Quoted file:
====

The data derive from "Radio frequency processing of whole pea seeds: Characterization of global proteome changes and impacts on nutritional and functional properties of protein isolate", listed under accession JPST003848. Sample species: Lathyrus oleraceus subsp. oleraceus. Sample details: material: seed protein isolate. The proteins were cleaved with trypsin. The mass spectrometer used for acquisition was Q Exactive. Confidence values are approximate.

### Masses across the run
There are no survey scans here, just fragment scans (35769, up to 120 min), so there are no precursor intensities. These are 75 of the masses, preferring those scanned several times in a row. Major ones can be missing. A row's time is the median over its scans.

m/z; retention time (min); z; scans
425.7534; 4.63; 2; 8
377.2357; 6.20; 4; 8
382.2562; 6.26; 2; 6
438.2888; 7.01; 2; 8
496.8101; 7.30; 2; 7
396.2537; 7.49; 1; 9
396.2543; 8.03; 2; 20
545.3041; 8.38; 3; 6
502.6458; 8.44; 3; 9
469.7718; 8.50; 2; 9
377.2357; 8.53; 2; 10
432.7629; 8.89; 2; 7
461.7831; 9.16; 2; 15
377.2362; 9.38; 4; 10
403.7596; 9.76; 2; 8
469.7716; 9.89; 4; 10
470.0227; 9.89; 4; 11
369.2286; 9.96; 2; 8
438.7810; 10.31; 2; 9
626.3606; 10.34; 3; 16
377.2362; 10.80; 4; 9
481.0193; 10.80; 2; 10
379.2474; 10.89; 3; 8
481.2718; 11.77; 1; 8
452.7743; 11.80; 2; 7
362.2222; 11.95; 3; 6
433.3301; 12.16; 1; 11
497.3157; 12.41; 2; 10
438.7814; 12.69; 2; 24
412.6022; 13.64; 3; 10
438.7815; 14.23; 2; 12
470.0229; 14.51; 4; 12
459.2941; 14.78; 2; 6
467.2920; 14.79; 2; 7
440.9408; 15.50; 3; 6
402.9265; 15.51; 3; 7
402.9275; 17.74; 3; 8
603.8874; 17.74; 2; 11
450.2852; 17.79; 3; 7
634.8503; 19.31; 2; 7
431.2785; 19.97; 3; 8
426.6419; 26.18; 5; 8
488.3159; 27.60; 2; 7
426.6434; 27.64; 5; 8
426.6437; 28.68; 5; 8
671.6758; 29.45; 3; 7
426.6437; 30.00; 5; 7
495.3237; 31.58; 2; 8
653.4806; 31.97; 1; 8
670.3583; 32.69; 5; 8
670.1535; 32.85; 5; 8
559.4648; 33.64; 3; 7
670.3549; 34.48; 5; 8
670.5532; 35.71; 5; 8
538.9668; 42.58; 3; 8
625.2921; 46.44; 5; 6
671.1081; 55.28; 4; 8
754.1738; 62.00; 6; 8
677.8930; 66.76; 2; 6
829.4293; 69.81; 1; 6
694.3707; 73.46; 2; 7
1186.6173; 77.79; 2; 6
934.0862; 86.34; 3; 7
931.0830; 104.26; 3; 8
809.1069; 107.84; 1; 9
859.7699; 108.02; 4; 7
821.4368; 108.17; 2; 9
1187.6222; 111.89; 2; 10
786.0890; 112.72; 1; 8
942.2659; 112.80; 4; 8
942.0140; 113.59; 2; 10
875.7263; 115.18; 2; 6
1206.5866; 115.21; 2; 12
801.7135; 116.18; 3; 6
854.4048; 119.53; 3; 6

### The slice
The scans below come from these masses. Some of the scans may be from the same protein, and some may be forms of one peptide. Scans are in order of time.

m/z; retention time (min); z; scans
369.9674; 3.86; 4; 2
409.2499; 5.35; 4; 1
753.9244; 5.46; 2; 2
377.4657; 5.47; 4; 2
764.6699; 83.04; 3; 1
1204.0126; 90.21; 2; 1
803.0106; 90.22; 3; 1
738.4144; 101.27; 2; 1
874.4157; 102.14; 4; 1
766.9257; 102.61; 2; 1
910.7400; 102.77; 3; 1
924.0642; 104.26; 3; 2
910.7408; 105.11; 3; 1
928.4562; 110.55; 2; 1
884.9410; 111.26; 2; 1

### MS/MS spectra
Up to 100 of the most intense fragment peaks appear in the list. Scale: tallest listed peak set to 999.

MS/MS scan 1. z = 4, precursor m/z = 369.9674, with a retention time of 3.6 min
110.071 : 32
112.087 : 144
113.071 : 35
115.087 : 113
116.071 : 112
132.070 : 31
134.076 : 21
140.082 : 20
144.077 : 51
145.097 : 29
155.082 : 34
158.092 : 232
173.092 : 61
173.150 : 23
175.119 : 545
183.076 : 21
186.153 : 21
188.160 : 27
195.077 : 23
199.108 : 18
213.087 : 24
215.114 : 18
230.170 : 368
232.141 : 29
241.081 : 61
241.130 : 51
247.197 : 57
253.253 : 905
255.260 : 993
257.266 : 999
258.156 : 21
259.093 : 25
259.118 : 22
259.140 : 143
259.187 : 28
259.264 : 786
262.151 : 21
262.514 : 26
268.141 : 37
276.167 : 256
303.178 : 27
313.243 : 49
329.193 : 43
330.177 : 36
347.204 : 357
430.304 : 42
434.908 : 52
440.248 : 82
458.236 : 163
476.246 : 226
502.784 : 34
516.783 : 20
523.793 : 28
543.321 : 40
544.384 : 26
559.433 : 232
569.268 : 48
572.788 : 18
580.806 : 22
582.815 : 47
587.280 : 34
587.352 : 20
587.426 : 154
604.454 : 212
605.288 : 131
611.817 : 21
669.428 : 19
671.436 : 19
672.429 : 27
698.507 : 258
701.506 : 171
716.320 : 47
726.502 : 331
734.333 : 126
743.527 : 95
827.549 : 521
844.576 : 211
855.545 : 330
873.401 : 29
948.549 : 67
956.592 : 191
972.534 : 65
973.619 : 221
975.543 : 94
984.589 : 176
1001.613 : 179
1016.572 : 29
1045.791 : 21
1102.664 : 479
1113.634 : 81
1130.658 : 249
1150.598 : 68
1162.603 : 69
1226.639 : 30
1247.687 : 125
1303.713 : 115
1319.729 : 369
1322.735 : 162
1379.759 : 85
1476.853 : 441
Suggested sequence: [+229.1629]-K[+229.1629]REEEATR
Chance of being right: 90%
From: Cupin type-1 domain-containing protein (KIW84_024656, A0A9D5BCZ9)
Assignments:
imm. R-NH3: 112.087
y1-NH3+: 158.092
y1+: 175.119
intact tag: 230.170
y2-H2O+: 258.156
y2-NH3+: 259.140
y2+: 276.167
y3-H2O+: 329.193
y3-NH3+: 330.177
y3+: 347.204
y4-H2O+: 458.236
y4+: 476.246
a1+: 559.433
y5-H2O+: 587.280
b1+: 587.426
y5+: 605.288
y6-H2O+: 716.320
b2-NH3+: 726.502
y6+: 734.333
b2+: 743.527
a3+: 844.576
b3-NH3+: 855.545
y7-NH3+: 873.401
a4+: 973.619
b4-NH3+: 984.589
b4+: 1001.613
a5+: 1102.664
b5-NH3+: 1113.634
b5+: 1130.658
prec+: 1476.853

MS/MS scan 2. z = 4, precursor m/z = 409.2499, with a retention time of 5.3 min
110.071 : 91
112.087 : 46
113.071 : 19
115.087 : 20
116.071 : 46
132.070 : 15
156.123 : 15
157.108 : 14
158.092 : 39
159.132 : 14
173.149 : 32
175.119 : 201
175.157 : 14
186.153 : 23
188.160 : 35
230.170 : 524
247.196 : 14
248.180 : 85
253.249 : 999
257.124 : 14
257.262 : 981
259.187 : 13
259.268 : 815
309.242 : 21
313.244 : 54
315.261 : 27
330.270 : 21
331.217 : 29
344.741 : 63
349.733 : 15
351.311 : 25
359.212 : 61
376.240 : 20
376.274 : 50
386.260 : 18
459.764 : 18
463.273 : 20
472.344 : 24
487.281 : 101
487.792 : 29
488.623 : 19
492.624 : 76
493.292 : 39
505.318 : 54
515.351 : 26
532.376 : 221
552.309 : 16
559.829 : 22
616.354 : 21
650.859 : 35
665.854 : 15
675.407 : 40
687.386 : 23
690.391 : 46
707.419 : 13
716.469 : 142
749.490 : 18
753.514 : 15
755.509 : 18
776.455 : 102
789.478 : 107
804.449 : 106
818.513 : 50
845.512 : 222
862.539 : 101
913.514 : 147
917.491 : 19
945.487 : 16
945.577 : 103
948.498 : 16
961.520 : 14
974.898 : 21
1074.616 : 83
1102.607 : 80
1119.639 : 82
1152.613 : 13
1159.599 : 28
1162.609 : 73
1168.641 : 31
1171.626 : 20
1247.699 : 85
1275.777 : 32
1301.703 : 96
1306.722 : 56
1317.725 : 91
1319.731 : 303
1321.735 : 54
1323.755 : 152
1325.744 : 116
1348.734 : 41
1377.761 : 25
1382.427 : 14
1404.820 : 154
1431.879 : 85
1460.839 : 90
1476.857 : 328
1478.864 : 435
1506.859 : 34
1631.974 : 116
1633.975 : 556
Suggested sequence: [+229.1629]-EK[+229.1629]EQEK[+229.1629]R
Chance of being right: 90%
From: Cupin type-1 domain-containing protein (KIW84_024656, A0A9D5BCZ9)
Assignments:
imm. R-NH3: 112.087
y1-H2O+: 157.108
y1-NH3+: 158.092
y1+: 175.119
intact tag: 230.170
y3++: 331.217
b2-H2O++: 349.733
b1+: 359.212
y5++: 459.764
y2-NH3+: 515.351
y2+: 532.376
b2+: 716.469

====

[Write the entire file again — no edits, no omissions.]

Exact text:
The data derive from "Radio frequency processing of whole pea seeds: Characterization of global proteome changes and impacts on nutritional and functional properties of protein isolate", listed under accession JPST003848. Sample species: Lathyrus oleraceus subsp. oleraceus. Sample details: material: seed protein isolate. The proteins were cleaved with trypsin. The mass spectrometer used for acquisition was Q Exactive. Confidence values are approximate.

### Masses across the run
There are no survey scans here, just fragment scans (35769, up to 120 min), so there are no precursor intensities. These are 75 of the masses, preferring those scanned several times in a row. Major ones can be missing. A row's time is the median over its scans.

m/z; retention time (min); z; scans
425.7534; 4.63; 2; 8
377.2357; 6.20; 4; 8
382.2562; 6.26; 2; 6
438.2888; 7.01; 2; 8
496.8101; 7.30; 2; 7
396.2537; 7.49; 1; 9
396.2543; 8.03; 2; 20
545.3041; 8.38; 3; 6
502.6458; 8.44; 3; 9
469.7718; 8.50; 2; 9
377.2357; 8.53; 2; 10
432.7629; 8.89; 2; 7
461.7831; 9.16; 2; 15
377.2362; 9.38; 4; 10
403.7596; 9.76; 2; 8
469.7716; 9.89; 4; 10
470.0227; 9.89; 4; 11
369.2286; 9.96; 2; 8
438.7810; 10.31; 2; 9
626.3606; 10.34; 3; 16
377.2362; 10.80; 4; 9
481.0193; 10.80; 2; 10
379.2474; 10.89; 3; 8
481.2718; 11.77; 1; 8
452.7743; 11.80; 2; 7
362.2222; 11.95; 3; 6
433.3301; 12.16; 1; 11
497.3157; 12.41; 2; 10
438.7814; 12.69; 2; 24
412.6022; 13.64; 3; 10
438.7815; 14.23; 2; 12
470.0229; 14.51; 4; 12
459.2941; 14.78; 2; 6
467.2920; 14.79; 2; 7
440.9408; 15.50; 3; 6
402.9265; 15.51; 3; 7
402.9275; 17.74; 3; 8
603.8874; 17.74; 2; 11
450.2852; 17.79; 3; 7
634.8503; 19.31; 2; 7
431.2785; 19.97; 3; 8
426.6419; 26.18; 5; 8
488.3159; 27.60; 2; 7
426.6434; 27.64; 5; 8
426.6437; 28.68; 5; 8
671.6758; 29.45; 3; 7
426.6437; 30.00; 5; 7
495.3237; 31.58; 2; 8
653.4806; 31.97; 1; 8
670.3583; 32.69; 5; 8
670.1535; 32.85; 5; 8
559.4648; 33.64; 3; 7
670.3549; 34.48; 5; 8
670.5532; 35.71; 5; 8
538.9668; 42.58; 3; 8
625.2921; 46.44; 5; 6
671.1081; 55.28; 4; 8
754.1738; 62.00; 6; 8
677.8930; 66.76; 2; 6
829.4293; 69.81; 1; 6
694.3707; 73.46; 2; 7
1186.6173; 77.79; 2; 6
934.0862; 86.34; 3; 7
931.0830; 104.26; 3; 8
809.1069; 107.84; 1; 9
859.7699; 108.02; 4; 7
821.4368; 108.17; 2; 9
1187.6222; 111.89; 2; 10
786.0890; 112.72; 1; 8
942.2659; 112.80; 4; 8
942.0140; 113.59; 2; 10
875.7263; 115.18; 2; 6
1206.5866; 115.21; 2; 12
801.7135; 116.18; 3; 6
854.4048; 119.53; 3; 6

### The slice
The scans below come from these masses. Some of the scans may be from the same protein, and some may be forms of one peptide. Scans are in order of time.

m/z; retention time (min); z; scans
369.9674; 3.86; 4; 2
409.2499; 5.35; 4; 1
753.9244; 5.46; 2; 2
377.4657; 5.47; 4; 2
764.6699; 83.04; 3; 1
1204.0126; 90.21; 2; 1
803.0106; 90.22; 3; 1
738.4144; 101.27; 2; 1
874.4157; 102.14; 4; 1
766.9257; 102.61; 2; 1
910.7400; 102.77; 3; 1
924.0642; 104.26; 3; 2
910.7408; 105.11; 3; 1
928.4562; 110.55; 2; 1
884.9410; 111.26; 2; 1

### MS/MS spectra
Up to 100 of the most intense fragment peaks appear in the list. Scale: tallest listed peak set to 999.

MS/MS scan 1. z = 4, precursor m/z = 369.9674, with a retention time of 3.6 min
110.071 : 32
112.087 : 144
113.071 : 35
115.087 : 113
116.071 : 112
132.070 : 31
134.076 : 21
140.082 : 20
144.077 : 51
145.097 : 29
155.082 : 34
158.092 : 232
173.092 : 61
173.150 : 23
175.119 : 545
183.076 : 21
186.153 : 21
188.160 : 27
195.077 : 23
199.108 : 18
213.087 : 24
215.114 : 18
230.170 : 368
232.141 : 29
241.081 : 61
241.130 : 51
247.197 : 57
253.253 : 905
255.260 : 993
257.266 : 999
258.156 : 21
259.093 : 25
259.118 : 22
259.140 : 143
259.187 : 28
259.264 : 786
262.151 : 21
262.514 : 26
268.141 : 37
276.167 : 256
303.178 : 27
313.243 : 49
329.193 : 43
330.177 : 36
347.204 : 357
430.304 : 42
434.908 : 52
440.248 : 82
458.236 : 163
476.246 : 226
502.784 : 34
516.783 : 20
523.793 : 28
543.321 : 40
544.384 : 26
559.433 : 232
569.268 : 48
572.788 : 18
580.806 : 22
582.815 : 47
587.280 : 34
587.352 : 20
587.426 : 154
604.454 : 212
605.288 : 131
611.817 : 21
669.428 : 19
671.436 : 19
672.429 : 27
698.507 : 258
701.506 : 171
716.320 : 47
726.502 : 331
734.333 : 126
743.527 : 95
827.549 : 521
844.576 : 211
855.545 : 330
873.401 : 29
948.549 : 67
956.592 : 191
972.534 : 65
973.619 : 221
975.543 : 94
984.589 : 176
1001.613 : 179
1016.572 : 29
1045.791 : 21
1102.664 : 479
1113.634 : 81
1130.658 : 249
1150.598 : 68
1162.603 : 69
1226.639 : 30
1247.687 : 125
1303.713 : 115
1319.729 : 369
1322.735 : 162
1379.759 : 85
1476.853 : 441
Suggested sequence: [+229.1629]-K[+229.1629]REEEATR
Chance of being right: 90%
From: Cupin type-1 domain-containing protein (KIW84_024656, A0A9D5BCZ9)
Assignments:
imm. R-NH3: 112.087
y1-NH3+: 158.092
y1+: 175.119
intact tag: 230.170
y2-H2O+: 258.156
y2-NH3+: 259.140
y2+: 276.167
y3-H2O+: 329.193
y3-NH3+: 330.177
y3+: 347.204
y4-H2O+: 458.236
y4+: 476.246
a1+: 559.433
y5-H2O+: 587.280
b1+: 587.426
y5+: 605.288
y6-H2O+: 716.320
b2-NH3+: 726.502
y6+: 734.333
b2+: 743.527
a3+: 844.576
b3-NH3+: 855.545
y7-NH3+: 873.401
a4+: 973.619
b4-NH3+: 984.589
b4+: 1001.613
a5+: 1102.664
b5-NH3+: 1113.634
b5+: 1130.658
prec+: 1476.853

MS/MS scan 2. z = 4, precursor m/z = 409.2499, with a retention time of 5.3 min
110.071 : 91
112.087 : 46
113.071 : 19
115.087 : 20
116.071 : 46
132.070 : 15
156.123 : 15
157.108 : 14
158.092 : 39
159.132 : 14
173.149 : 32
175.119 : 201
175.157 : 14
186.153 : 23
188.160 : 35
230.170 : 524
247.196 : 14
248.180 : 85
253.249 : 999
257.124 : 14
257.262 : 981
259.187 : 13
259.268 : 815
309.242 : 21
313.244 : 54
315.261 : 27
330.270 : 21
331.217 : 29
344.741 : 63
349.733 : 15
351.311 : 25
359.212 : 61
376.240 : 20
376.274 : 50
386.260 : 18
459.764 : 18
463.273 : 20
472.344 : 24
487.281 : 101
487.792 : 29
488.623 : 19
492.624 : 76
493.292 : 39
505.318 : 54
515.351 : 26
532.376 : 221
552.309 : 16
559.829 : 22
616.354 : 21
650.859 : 35
665.854 : 15
675.407 : 40
687.386 : 23
690.391 : 46
707.419 : 13
716.469 : 142
749.490 : 18
753.514 : 15
755.509 : 18
776.455 : 102
789.478 : 107
804.449 : 106
818.513 : 50
845.512 : 222
862.539 : 101
913.514 : 147
917.491 : 19
945.487 : 16
945.577 : 103
948.498 : 16
961.520 : 14
974.898 : 21
1074.616 : 83
1102.607 : 80
1119.639 : 82
1152.613 : 13
1159.599 : 28
1162.609 : 73
1168.641 : 31
1171.626 : 20
1247.699 : 85
1275.777 : 32
1301.703 : 96
1306.722 : 56
1317.725 : 91
1319.731 : 303
1321.735 : 54
1323.755 : 152
1325.744 : 116
1348.734 : 41
1377.761 : 25
1382.427 : 14
1404.820 : 154
1431.879 : 85
1460.839 : 90
1476.857 : 328
1478.864 : 435
1506.859 : 34
1631.974 : 116
1633.975 : 556
Suggested sequence: [+229.1629]-EK[+229.1629]EQEK[+229.1629]R
Chance of being right: 90%
From: Cupin type-1 domain-containing protein (KIW84_024656, A0A9D5BCZ9)
Assignments:
imm. R-NH3: 112.087
y1-H2O+: 157.108
y1-NH3+: 158.092
y1+: 175.119
intact tag: 230.170
y3++: 331.217
b2-H2O++: 349.733
b1+: 359.212
y5++: 459.764
y2-NH3+: 515.351
y2+: 532.376
b2+: 716.469